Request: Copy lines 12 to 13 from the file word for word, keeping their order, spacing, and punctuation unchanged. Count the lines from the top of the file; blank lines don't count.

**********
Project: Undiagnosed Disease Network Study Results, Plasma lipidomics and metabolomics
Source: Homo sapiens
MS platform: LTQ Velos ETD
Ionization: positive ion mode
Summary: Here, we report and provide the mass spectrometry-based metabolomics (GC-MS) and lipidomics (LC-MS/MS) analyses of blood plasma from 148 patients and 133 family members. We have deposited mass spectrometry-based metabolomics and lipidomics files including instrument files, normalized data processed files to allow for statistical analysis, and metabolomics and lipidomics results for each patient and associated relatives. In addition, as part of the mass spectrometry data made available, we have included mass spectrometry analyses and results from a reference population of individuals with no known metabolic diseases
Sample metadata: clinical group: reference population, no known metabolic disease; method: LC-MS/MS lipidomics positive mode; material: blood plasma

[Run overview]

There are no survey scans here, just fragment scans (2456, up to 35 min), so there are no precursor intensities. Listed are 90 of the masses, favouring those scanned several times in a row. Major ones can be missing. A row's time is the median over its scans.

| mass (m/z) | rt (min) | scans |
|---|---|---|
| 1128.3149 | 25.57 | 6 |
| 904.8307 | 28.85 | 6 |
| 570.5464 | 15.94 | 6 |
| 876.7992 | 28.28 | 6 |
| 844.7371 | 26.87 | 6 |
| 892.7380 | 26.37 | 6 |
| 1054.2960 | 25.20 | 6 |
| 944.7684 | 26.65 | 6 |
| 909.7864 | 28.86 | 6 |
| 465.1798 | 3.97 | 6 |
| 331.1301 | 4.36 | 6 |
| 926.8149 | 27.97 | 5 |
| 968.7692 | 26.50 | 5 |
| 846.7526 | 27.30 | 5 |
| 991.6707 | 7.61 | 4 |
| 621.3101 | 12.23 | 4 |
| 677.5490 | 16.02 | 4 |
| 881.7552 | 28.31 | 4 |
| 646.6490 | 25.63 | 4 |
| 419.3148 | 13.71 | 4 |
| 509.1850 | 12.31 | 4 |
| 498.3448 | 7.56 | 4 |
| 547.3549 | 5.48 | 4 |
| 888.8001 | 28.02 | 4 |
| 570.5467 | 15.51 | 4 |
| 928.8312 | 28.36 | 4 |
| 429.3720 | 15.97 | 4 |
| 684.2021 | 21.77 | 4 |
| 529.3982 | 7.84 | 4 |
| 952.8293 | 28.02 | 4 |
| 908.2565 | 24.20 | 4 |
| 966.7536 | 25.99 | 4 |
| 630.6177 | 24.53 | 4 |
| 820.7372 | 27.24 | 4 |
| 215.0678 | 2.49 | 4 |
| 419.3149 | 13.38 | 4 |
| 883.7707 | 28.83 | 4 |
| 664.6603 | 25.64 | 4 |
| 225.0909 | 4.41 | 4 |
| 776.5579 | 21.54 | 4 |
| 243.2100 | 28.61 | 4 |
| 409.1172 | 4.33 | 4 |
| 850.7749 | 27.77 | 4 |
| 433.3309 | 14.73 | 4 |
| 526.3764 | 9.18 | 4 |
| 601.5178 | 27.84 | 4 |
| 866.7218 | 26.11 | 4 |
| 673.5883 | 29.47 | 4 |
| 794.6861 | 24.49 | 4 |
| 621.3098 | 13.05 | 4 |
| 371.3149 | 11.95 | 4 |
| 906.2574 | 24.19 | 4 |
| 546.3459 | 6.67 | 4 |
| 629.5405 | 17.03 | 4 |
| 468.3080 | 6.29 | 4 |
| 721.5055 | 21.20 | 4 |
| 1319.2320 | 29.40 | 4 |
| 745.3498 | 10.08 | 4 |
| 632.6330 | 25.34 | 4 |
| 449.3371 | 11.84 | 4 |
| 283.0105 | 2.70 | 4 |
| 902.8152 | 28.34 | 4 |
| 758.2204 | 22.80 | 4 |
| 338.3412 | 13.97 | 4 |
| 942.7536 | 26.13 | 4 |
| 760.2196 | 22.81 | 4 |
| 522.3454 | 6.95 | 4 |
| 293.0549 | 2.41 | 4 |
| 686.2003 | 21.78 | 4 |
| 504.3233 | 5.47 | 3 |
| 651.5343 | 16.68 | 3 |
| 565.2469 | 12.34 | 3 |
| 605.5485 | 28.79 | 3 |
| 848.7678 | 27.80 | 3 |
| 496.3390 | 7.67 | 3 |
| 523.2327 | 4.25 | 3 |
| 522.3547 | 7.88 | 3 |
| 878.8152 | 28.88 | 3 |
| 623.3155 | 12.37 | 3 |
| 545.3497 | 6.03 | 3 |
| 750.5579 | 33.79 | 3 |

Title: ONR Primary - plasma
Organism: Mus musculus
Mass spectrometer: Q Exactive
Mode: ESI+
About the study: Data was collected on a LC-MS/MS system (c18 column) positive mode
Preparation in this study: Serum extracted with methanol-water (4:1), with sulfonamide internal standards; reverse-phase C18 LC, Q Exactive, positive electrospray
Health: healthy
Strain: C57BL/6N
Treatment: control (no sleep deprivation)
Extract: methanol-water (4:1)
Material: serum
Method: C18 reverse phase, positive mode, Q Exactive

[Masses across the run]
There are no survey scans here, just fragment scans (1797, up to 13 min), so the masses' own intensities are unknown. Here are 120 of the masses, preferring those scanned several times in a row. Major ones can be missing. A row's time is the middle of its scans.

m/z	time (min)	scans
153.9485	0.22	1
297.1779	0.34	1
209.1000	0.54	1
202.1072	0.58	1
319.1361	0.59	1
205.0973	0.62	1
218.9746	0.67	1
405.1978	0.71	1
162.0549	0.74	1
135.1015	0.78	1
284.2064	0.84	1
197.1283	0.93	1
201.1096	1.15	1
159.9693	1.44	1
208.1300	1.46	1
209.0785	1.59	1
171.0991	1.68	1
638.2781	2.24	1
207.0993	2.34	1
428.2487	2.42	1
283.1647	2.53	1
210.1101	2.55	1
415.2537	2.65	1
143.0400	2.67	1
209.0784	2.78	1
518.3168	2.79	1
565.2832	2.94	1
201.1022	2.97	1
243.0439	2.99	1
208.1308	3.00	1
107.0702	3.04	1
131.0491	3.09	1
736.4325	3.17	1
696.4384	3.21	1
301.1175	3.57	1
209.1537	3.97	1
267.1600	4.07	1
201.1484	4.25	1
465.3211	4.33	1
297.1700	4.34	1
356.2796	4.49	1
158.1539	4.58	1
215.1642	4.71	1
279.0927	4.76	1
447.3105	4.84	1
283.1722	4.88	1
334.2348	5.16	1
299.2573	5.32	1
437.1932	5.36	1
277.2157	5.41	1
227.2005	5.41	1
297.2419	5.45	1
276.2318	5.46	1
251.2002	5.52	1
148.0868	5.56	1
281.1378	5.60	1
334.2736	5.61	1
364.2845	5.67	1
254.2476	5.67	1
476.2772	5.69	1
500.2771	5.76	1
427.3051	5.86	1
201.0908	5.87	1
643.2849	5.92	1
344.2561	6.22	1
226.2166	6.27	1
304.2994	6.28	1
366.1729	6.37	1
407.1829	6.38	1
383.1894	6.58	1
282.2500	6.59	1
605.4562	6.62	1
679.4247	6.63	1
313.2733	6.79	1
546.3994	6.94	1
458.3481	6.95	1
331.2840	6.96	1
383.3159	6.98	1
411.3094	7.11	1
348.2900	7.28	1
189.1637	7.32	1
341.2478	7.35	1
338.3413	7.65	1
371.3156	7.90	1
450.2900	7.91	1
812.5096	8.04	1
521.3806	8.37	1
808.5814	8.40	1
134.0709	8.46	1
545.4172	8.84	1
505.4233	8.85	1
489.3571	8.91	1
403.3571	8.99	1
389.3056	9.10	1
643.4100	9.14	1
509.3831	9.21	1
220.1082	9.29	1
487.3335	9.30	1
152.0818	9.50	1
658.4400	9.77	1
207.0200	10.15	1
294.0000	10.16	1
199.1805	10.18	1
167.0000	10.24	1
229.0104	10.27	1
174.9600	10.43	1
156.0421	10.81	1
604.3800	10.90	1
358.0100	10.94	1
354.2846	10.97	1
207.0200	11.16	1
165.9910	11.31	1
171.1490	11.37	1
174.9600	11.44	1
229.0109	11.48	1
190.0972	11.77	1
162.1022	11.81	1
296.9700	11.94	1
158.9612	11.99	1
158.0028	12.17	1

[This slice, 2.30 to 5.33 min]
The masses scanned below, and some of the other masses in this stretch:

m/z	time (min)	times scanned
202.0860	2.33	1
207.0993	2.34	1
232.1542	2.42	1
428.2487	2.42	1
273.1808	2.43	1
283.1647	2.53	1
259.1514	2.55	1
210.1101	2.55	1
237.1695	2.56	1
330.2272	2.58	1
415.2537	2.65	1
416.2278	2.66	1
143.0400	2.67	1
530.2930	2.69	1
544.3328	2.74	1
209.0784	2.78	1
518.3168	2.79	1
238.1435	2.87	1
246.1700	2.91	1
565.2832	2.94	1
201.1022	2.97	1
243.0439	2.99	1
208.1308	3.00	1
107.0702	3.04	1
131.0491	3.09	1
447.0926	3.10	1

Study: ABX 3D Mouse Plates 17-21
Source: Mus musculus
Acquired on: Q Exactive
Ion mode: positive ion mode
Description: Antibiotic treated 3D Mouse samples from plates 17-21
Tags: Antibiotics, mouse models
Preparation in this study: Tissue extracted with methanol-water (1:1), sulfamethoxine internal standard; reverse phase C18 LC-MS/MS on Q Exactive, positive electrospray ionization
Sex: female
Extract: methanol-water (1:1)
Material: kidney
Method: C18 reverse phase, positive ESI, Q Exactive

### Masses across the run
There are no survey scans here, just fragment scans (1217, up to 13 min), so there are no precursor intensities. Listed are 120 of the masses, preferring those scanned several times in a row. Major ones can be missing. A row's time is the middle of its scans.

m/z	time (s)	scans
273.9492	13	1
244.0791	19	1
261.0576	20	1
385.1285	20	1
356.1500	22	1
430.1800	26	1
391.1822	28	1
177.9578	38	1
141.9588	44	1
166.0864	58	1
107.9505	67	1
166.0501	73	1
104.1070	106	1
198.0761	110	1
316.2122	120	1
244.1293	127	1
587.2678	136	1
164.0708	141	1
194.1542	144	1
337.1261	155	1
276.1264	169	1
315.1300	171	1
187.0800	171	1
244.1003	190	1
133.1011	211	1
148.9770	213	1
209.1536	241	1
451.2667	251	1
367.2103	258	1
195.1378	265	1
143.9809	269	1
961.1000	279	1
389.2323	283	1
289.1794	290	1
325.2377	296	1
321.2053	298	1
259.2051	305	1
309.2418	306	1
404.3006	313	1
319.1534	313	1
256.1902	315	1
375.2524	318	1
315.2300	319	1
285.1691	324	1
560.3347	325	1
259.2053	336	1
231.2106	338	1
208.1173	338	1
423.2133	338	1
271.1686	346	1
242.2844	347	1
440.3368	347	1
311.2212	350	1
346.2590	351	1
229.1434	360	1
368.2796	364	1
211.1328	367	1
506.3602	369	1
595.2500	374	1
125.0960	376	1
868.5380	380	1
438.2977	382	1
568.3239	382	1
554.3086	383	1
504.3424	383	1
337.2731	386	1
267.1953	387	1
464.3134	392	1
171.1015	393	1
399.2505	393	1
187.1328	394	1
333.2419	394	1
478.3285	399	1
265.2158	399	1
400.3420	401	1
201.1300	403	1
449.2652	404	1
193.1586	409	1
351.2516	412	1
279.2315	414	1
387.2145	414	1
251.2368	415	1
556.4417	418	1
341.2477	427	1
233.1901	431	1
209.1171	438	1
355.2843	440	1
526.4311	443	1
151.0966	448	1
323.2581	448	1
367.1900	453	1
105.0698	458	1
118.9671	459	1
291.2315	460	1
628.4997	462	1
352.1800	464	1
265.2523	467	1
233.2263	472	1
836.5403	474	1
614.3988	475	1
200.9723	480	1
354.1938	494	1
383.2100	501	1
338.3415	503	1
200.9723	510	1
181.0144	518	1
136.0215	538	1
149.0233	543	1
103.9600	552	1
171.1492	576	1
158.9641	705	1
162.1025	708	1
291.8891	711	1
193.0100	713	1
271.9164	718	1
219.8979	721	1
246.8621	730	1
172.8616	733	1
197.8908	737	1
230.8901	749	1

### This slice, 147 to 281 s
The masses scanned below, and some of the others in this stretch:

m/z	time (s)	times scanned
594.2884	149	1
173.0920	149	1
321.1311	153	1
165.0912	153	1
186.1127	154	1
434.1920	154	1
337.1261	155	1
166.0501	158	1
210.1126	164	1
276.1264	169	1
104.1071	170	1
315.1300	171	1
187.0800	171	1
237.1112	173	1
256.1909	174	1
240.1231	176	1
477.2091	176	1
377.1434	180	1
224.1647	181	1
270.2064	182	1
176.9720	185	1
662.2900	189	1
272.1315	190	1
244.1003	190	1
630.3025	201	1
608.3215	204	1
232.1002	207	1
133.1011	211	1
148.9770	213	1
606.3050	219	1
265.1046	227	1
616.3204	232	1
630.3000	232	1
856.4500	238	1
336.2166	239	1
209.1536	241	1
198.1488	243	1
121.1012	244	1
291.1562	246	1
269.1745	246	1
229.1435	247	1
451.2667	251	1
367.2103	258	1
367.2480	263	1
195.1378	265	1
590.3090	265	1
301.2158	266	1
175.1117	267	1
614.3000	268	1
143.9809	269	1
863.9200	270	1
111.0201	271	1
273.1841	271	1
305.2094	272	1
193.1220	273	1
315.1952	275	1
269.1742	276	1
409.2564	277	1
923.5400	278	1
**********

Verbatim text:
| 904.8307 | 28.85 | 6 |
| 570.5464 | 15.94 | 6 |